The 2008 election had the most diverse electorate of any election until that point. Black and other voters of color had increased participation giving a glimpse at a truly representative democracy. His election is often cited as a precipitating factor leading to the racist backlash felt in Congress and state legislatures.
4. Citizens United Ruling (2010)
The Supreme Court decision in Citizens United ushered in a new era of independent political spending and campaign advertising that is not formally coordinated with a candidate or political party. This gave special interests outsized influence on the political process.
A report by Open Secrets found that $4.5 billion was spent by non-party entities on elections and an additional $1.2 billion by the top ten donors. “Independent groups spent billions to influence crucial races, supplanting political parties and morphing into extensions of candidate campaigns,” read the report.
5. State Voting Law Changes (2011)
As the ranking Democrat on the House Judiciary Committee, the late Rep. John Conyers, Jr. chaired a forum on “Excluded from Democracy: The Impact of Recent State Voting Law Changes.” Several states passed restrictive voting rights laws that year, with some like Alabama having their laws blocked by the preclearance provision of the Voting Rights Act. A 2011 Brennan Center report found over 5 million voters could have lost access to the ballot as a result of state laws.
6. Supreme Court Hears Major Challenge To VRA (2013)
Supporters of voting rights brave the DC winter to show support for the Voting Rights Act as the Supreme Court prepared for oral arguments in Shelby County v. Holder.
7. Voting Rights Act Gutted (2013)
Democrats promise action in response to the Supreme Court decision in Shelby County v. Holder, gutting the Voting Rights Act of 1965. Writing for the majority, Chief Justice Roberts made the wild assertion that America just isn’t that racist anymore.
Immediately after the decision was released, Texas immediately enacted a restrictive voter ID law that had been previously struck down due to preclearance. Other states would soon follow.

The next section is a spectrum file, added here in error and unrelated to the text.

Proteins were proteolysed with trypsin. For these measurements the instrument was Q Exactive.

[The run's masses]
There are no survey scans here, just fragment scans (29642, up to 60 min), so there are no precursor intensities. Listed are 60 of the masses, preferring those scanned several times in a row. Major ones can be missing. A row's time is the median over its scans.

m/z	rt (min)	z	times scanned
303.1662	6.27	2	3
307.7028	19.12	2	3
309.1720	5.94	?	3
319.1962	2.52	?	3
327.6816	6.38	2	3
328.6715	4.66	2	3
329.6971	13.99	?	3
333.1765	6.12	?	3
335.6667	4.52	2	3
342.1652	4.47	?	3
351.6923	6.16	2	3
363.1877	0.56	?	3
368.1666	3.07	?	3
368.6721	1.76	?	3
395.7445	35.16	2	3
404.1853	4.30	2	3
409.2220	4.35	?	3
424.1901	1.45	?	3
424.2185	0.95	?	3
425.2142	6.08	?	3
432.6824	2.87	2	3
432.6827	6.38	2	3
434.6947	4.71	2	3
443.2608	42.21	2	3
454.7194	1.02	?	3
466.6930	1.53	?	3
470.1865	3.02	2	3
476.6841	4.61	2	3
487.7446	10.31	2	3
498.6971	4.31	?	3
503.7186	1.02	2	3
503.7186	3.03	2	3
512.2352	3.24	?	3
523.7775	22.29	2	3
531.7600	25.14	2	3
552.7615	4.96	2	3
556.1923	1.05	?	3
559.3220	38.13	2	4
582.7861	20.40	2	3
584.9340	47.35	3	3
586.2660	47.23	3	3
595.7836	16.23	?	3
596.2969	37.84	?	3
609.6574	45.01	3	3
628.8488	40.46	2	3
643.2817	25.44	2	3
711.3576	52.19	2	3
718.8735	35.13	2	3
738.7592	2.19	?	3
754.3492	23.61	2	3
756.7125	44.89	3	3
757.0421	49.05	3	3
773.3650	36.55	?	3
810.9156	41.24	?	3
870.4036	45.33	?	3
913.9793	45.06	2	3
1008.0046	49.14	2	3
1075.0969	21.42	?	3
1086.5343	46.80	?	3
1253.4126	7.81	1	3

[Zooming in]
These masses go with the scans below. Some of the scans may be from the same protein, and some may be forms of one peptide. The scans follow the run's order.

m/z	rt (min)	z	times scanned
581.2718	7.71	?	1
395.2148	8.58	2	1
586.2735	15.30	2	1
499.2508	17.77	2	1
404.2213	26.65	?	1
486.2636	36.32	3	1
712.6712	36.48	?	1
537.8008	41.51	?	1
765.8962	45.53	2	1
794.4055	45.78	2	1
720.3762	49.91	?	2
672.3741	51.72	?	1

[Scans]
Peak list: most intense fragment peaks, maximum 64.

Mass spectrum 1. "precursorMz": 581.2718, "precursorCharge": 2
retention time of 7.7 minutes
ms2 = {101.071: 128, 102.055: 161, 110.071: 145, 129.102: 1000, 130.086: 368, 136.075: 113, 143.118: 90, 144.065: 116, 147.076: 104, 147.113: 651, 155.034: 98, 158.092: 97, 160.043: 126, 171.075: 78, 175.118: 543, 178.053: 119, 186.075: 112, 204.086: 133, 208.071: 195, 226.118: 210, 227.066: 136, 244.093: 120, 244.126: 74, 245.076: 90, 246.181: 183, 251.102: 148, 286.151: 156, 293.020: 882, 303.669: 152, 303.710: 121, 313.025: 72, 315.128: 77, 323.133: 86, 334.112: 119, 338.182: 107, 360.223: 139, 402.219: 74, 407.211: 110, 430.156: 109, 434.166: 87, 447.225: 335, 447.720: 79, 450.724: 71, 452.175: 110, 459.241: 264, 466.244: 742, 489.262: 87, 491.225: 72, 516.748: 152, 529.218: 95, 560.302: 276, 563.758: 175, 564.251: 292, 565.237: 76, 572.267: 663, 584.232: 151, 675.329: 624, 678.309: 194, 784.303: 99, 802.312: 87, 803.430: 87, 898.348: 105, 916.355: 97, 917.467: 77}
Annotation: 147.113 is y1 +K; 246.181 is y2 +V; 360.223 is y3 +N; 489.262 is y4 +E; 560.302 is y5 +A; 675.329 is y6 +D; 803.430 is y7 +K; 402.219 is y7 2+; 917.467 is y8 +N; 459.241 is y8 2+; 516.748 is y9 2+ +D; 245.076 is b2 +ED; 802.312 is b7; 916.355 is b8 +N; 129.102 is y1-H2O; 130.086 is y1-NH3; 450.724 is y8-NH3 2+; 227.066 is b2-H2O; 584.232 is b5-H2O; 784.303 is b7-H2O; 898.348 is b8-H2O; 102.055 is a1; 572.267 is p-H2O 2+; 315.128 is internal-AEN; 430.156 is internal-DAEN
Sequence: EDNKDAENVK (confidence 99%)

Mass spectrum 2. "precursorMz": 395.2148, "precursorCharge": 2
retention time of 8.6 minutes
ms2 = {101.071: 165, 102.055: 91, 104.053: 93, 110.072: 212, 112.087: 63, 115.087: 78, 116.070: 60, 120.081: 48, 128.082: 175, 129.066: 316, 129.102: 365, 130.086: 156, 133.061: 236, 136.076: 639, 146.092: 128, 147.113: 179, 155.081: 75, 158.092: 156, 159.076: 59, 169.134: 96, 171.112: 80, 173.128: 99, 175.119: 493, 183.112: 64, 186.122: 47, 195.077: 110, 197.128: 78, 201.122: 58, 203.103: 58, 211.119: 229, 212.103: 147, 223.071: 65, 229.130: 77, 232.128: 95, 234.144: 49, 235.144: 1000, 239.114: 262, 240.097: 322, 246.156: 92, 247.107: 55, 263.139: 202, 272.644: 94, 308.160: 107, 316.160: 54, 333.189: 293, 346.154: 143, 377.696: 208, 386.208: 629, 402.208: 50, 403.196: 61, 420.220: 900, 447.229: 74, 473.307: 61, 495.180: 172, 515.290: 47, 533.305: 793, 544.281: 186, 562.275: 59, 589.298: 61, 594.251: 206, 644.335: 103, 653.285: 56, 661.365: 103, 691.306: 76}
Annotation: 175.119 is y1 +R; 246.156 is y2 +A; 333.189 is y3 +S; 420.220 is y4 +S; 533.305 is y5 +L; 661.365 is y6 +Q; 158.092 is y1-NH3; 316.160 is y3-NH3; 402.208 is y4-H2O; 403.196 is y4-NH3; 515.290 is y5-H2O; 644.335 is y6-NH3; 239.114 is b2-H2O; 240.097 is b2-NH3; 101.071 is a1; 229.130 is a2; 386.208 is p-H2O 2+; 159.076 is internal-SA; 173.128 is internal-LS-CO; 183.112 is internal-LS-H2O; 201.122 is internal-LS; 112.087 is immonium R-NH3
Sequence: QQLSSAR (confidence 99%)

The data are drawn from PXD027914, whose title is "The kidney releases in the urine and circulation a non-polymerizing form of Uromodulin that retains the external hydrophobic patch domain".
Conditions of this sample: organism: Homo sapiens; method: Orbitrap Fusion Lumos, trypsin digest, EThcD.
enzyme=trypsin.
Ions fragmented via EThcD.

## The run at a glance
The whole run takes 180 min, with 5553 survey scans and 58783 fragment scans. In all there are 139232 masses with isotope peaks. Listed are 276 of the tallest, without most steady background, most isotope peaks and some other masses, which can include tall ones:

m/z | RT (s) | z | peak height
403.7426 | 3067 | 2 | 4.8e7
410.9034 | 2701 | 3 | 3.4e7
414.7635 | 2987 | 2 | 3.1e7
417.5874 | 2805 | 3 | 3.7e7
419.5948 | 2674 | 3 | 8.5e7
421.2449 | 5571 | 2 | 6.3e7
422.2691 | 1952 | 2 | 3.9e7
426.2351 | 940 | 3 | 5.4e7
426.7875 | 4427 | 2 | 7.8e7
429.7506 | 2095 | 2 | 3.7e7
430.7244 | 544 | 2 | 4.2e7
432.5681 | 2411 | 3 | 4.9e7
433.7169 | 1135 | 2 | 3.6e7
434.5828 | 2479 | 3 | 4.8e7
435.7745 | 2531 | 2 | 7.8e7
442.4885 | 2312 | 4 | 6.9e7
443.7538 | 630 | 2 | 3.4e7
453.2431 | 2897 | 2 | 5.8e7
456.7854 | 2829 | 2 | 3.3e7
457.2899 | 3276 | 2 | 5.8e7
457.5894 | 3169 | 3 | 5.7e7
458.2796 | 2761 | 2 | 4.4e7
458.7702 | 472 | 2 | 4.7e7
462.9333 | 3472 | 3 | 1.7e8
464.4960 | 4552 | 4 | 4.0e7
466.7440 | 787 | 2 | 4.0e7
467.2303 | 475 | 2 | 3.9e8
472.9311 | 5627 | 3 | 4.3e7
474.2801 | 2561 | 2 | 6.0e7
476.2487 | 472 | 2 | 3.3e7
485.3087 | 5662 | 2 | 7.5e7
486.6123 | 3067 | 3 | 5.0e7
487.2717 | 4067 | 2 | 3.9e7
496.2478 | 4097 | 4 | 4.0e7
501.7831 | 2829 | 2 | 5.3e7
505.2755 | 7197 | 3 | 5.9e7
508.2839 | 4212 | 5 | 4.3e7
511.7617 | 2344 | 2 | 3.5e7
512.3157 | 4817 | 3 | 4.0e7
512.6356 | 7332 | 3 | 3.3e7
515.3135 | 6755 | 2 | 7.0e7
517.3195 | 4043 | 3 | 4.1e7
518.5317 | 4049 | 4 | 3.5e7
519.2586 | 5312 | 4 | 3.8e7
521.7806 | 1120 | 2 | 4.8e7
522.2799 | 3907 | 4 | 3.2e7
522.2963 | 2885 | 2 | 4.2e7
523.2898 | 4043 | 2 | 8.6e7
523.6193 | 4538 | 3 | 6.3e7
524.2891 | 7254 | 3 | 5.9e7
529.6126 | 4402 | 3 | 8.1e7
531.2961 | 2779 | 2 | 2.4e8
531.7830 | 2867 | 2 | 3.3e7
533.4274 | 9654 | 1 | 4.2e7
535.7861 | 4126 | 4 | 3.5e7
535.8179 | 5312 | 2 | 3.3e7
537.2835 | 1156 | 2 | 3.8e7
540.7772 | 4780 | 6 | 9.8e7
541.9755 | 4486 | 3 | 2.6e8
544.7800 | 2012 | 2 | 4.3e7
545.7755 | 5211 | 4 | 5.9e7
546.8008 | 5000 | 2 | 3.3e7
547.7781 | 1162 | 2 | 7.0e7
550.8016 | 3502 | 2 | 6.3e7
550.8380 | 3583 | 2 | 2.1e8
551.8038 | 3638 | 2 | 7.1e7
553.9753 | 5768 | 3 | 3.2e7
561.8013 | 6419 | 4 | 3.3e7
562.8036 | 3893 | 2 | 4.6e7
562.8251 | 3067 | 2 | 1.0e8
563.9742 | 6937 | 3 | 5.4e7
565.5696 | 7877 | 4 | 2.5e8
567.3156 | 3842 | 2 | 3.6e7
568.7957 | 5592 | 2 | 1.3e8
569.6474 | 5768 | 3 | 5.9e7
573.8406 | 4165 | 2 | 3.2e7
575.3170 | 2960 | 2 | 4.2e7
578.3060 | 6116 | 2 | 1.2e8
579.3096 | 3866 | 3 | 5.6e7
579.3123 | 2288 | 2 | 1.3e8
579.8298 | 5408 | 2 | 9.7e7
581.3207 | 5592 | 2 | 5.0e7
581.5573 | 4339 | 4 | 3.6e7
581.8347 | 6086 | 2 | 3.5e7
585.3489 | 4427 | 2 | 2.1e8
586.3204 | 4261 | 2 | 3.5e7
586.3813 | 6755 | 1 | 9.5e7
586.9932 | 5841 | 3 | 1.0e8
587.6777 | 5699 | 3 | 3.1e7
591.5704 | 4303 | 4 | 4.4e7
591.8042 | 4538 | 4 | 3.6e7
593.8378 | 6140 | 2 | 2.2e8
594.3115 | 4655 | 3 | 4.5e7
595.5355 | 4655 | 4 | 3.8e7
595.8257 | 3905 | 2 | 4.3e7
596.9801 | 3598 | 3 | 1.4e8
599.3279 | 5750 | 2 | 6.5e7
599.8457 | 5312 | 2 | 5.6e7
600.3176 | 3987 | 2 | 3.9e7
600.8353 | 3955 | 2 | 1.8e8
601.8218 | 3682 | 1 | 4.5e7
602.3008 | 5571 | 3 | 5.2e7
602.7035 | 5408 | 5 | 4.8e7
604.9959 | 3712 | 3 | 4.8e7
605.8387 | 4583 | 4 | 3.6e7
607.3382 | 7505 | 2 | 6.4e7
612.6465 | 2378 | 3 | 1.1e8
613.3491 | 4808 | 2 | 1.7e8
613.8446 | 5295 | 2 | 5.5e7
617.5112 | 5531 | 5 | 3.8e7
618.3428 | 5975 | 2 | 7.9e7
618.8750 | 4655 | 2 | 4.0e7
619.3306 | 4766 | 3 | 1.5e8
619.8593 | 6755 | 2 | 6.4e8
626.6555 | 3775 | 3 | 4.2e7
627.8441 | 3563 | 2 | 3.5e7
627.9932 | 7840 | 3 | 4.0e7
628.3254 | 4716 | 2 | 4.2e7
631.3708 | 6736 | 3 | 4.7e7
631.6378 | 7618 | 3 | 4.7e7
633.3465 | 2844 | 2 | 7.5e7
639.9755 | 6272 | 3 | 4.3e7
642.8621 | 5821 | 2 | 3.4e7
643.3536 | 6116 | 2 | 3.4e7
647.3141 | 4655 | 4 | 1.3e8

8. Lawmakers Introduce Voting Rights Amendment Act (2014)
The late Rep. John Conyers led a group of lawmakers working on legislation to restore key parts of the 1965 Voting Rights Act.
9. Voting Rights Advancement Act (2015)
Democrats continue trying to pass legislation to restore the Voting Rights Act. In 2015, Rep. Terri Sewell from Selma, AL. introduced the Voting Rights Advancement Act of 2015.
10. First Election Without Full Protect Of The VRA (2016)
The 2016 election was the first presidential election in 50 years without the complete protection of the Voting Rights Act of 1965. A New Republic article examining the impact of voter suppression on the 2016 election cited an MIT study an estimated 16 million people had issues voting. The article also mentioned a Mother Jones report that found a decrease in Milwaukee’s voter turnout could have been due to voters not having the required photo ID to cast a ballot.
11. North Carolina Gets Two Strikes For Voter ID Law And Racial Gerrymandering (2017)
In 2017, North Carolina made the news for a racist voter ID law that a federal appeals court had previously struck down. The Supreme Court refused to hear the case on appeal. But the Supreme Court had taken up a case involving racial gerrymandering. As reported by Vox, the Court found that state lawmakers used race as a predominant factor when drawing the state map for congressional districts but could not provide a compelling state interest in doing so. State lawmakers were clearly trying to dilute Black voter power, not protect Black voter power as required by the Voting Rights Act.
12. Rise Of Stacey Abrams And New Urgency Around Voting Rights (2018)
In 2018, Stacey Abrams became the first Black woman to win a major party nomination for governor. Abrams was a part of a diverse field of candidates for governor seeking to transform their respective states.
Running against Georgia’s Secretary of State Brian Kemp posed additional challenges. Kemp took every advantage of his office, including lying about Democrats trying to hack the state election system the weekend before the election. Leaked audio revealed a complaining Kemp worried about voter turnout efforts and people using and exercising their right to vote.
Despite the “loss,” Abrams successfully nationalized not only her race but the fight against voter suppression, elevating the work of voting rights advocates across the country. The attention generated by the organizing around the 2018 state and midterm elections created a renewed sense of urgency around voting rights.
Abrams and Georgia organizers were not the only ones raising awareness on this issue. Groups like Black Leaders Organizing Communities in Milwaukee, also made clear that voting rights was, not a southern issue.
13. Florida Voters Overwhelming Support Amendment 4 (2018)